Breeo vs Solo Stove: Who Makes the Best Smokeless Fire Pit?

We put the two top smokeless fire pit brands head-to-head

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Smokeless fire pits are one of the best backyard accessories, and two of the biggest names to choose from are Breeo and Solo Stove. I own both and use them regularly in the backyard, camping, and at the beach. They’re very close in price and feature set, so deciding between these two leading brands takes some careful consideration. I put the key features of the Solo Stove and Breeo head-to-head to help you make a decision. 

Breeo vs Solo Stove: Are They Smokeless? 

The Breeo and Solo Stove burn wood efficiently. Scott Einsmann

When wood doesn’t combust efficiently, it smokes. Breeo and Solo Stove both create a smokeless fire by burning wood efficiently. The “less” in smokeless is key because both fire pits aren’t smoke free. They will create some smoke even under ideal conditions, it’s still a real fire after all. If you want a totally smokefree experience, YouTube has a great virtual fireplace

Smoke coming out of a silver fire pit
Smoke from green wood and leaves doesn’t last long in the Solo Stove. Scott Einsmann

Both the Breeo and Solo Stove will smoke while the fire is getting going. But, if you’re using well-seasoned firewood, the rest of your time will be smokeless. I’ve used wet wood in both and it will still produce smoke—the same goes for leaves. In my experience with both fire pits you’ll enjoy significantly less coughing, watering eyes, and moving your seat around the fire than a traditional fire pit. That feature alone makes these pits worth buying.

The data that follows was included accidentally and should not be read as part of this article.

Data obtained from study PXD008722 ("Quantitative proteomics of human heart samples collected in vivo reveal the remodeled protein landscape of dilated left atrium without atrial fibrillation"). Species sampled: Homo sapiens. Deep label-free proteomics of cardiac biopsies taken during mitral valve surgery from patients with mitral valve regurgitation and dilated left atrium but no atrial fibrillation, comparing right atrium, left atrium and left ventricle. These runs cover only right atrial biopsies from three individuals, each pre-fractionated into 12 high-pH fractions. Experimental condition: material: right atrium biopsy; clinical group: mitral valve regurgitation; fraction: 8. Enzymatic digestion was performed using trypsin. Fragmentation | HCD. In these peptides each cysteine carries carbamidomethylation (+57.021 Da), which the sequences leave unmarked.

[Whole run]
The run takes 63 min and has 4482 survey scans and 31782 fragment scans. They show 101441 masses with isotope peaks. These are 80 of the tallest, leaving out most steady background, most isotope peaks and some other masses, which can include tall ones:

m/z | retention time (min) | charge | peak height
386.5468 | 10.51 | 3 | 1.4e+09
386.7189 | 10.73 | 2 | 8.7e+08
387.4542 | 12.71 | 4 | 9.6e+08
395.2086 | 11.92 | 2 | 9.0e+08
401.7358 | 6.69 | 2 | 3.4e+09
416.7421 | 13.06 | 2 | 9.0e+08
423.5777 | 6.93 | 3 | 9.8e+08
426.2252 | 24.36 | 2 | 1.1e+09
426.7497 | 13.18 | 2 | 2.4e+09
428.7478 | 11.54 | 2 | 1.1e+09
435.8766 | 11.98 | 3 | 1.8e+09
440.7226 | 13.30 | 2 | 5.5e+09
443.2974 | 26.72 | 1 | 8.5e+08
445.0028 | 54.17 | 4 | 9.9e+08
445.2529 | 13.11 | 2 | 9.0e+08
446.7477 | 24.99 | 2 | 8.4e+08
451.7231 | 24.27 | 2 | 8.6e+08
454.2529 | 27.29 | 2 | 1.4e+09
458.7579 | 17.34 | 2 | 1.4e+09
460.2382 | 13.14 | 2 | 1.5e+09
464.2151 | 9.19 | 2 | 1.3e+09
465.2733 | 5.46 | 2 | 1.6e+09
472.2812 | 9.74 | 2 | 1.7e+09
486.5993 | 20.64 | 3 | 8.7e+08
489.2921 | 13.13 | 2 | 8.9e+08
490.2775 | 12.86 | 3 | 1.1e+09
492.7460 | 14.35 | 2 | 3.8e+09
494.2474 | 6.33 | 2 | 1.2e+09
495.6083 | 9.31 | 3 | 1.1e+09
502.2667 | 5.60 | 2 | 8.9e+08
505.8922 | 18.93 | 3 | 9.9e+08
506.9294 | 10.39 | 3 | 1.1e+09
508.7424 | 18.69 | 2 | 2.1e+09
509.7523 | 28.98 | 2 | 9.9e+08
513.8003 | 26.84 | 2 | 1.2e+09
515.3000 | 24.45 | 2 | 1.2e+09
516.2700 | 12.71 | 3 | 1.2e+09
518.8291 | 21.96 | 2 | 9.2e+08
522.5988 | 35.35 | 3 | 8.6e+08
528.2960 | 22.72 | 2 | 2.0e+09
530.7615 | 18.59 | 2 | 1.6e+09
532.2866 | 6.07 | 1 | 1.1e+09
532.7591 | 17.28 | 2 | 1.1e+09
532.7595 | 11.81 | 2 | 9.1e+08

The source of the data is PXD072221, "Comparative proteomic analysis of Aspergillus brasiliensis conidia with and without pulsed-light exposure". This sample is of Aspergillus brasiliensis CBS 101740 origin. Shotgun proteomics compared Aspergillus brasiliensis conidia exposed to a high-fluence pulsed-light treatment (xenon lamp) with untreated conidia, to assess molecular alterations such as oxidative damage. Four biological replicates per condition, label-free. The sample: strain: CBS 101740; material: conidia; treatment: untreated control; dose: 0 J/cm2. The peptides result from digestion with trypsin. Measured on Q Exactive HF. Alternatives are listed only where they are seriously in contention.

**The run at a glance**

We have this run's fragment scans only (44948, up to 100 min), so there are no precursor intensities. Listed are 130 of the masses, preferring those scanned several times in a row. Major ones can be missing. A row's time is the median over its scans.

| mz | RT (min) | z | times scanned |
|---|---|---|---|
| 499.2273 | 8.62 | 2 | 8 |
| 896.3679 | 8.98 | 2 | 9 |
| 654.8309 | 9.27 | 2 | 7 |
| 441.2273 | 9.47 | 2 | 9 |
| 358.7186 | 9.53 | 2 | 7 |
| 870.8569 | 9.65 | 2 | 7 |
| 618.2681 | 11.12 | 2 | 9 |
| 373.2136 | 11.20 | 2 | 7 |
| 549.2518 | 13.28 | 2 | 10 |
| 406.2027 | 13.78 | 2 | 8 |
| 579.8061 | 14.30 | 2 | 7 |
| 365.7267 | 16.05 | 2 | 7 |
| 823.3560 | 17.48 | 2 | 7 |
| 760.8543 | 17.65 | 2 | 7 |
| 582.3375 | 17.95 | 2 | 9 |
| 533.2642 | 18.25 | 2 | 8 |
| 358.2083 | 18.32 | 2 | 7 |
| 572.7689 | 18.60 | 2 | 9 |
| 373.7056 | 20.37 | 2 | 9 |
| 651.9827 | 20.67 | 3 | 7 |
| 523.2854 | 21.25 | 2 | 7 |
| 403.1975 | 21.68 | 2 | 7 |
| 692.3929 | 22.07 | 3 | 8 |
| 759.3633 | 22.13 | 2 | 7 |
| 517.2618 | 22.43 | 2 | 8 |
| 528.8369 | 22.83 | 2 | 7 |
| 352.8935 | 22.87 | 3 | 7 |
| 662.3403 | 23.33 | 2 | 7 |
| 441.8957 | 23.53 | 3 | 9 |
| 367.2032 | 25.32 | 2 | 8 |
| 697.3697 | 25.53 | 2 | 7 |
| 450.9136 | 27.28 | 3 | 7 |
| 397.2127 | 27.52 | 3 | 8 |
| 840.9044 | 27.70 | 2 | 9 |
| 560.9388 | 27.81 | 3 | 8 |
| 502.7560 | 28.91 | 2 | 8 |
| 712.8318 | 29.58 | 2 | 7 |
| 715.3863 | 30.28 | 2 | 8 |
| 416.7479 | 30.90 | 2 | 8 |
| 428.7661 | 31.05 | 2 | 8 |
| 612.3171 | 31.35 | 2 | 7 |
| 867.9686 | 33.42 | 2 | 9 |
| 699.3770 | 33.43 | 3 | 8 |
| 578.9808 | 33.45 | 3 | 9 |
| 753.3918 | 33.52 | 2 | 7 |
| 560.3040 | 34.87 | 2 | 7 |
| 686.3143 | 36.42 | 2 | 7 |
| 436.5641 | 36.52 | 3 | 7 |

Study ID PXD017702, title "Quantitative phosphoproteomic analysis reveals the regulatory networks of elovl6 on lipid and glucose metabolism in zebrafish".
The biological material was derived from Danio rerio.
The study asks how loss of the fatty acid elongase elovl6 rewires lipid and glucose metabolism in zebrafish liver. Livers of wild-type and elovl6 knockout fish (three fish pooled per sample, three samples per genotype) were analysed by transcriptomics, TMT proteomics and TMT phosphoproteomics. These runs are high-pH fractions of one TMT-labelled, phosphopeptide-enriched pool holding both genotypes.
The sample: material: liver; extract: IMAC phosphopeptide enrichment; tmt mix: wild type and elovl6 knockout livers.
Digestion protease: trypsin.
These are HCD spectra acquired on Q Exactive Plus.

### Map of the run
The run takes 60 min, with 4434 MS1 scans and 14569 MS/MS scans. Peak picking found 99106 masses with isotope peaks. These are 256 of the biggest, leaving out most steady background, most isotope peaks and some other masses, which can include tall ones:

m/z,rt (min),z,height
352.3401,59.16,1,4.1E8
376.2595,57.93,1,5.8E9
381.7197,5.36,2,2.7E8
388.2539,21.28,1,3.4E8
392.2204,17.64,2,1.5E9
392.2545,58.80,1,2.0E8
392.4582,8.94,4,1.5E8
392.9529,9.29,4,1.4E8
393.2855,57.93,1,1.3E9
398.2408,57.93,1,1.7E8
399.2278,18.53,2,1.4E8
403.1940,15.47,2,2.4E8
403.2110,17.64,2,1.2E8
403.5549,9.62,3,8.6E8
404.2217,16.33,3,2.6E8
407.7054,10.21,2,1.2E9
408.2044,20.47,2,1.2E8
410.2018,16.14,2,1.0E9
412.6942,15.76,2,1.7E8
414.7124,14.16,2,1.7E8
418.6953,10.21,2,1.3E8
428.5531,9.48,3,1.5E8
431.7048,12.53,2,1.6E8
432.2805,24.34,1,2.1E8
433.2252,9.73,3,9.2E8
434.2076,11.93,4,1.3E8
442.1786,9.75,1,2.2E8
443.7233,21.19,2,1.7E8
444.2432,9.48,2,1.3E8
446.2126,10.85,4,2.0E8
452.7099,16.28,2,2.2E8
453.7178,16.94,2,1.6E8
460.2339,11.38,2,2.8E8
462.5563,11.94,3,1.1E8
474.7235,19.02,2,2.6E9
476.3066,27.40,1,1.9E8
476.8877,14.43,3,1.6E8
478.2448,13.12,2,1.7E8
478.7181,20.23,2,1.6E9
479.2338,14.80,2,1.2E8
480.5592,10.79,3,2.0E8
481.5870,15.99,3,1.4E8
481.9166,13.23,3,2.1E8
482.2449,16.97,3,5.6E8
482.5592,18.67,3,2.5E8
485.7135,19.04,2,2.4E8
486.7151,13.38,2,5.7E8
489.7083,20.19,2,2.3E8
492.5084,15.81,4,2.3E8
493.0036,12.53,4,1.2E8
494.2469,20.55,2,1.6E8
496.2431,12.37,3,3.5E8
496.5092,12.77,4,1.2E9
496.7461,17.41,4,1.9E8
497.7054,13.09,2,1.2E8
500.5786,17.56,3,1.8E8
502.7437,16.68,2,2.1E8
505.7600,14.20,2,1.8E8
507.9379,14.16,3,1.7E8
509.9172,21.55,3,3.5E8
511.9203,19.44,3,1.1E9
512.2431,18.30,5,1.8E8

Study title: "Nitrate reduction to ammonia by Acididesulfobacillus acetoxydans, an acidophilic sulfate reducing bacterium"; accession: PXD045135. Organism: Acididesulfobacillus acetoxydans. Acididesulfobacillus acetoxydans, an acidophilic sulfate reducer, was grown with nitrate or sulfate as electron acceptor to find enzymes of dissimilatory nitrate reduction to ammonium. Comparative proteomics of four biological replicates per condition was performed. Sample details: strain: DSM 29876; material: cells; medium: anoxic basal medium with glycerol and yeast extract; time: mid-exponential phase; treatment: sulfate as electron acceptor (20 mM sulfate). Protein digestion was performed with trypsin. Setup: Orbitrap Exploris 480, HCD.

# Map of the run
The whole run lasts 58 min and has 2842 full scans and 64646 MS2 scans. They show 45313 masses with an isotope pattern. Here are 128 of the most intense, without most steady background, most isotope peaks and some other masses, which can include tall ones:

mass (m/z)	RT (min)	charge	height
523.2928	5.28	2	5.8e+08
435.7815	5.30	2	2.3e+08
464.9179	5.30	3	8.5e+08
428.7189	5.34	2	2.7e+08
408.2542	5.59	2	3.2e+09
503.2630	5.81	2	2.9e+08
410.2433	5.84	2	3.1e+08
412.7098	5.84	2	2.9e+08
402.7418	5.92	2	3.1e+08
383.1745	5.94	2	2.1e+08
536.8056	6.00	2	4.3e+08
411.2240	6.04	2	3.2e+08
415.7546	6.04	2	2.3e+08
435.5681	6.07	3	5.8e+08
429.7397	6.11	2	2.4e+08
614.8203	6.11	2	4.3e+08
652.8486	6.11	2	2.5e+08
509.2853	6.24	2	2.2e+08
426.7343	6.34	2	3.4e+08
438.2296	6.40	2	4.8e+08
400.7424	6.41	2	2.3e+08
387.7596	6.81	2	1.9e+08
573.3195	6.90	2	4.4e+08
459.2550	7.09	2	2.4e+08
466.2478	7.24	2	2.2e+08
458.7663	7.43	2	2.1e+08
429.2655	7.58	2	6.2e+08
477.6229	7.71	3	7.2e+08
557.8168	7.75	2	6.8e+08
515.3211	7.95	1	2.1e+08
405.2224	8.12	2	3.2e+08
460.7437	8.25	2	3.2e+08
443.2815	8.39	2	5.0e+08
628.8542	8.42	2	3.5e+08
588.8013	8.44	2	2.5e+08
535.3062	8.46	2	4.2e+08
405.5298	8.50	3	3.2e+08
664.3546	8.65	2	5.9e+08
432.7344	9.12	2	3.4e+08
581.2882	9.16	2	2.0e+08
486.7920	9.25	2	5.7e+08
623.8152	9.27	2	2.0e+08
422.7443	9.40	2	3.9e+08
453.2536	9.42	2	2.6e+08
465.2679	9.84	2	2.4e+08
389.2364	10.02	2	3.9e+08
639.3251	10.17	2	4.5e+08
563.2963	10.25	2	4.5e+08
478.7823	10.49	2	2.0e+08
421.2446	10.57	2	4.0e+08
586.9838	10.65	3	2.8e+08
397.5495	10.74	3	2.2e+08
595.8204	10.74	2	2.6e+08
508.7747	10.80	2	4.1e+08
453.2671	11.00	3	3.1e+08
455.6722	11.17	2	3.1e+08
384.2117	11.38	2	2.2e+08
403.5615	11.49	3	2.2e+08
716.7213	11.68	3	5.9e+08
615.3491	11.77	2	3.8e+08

Read Next: Solo Stove Review 

Fire Experience 

Both fire pits are designed to draw oxygen into the fire, which is why they burn efficiently and burn through wood quickly. With a fire starter like fatwood, the design also makes it easy to quickly get a blaze going very quickly. The metal exterior of both will also get very hot, too hot to touch. 

Two dogs enjoying smokeless fire pits.
The Breeo has attached legs, but the Solo Stove’s stand must be purchased separately. Scott Einsmann

Where the two fire pits separate is that the Breeo can use wood, charcoal, or wood pellets. The Solo Stove just burns wood. That flexibility is most advantageous for cooking, but hardwood lump charcoal will provide a longer lasting and less smoky fire than wood. 

Both fire rings can be used on a deck, but the Breeo comes with legs and the Solo Stove stand is sold separately. So if you’re going to use your fire pit on a wood deck, the Breeo might be the better option. 

If you’re burning wood with a lot of sap, you’ll get the resulting sparks and pops. Breeo and Solo Stove have spark shields to help keep them contained. In terms of warmth, Solo Stove gets the nod because they offer a heat deflector which redirects heat out and around the fire.


Despite Solo Stove having stove in its name, it’s not the best for cooking. In this category, the Breeo is the clear winner. Breeo has great cooking accessories and purposeful designs.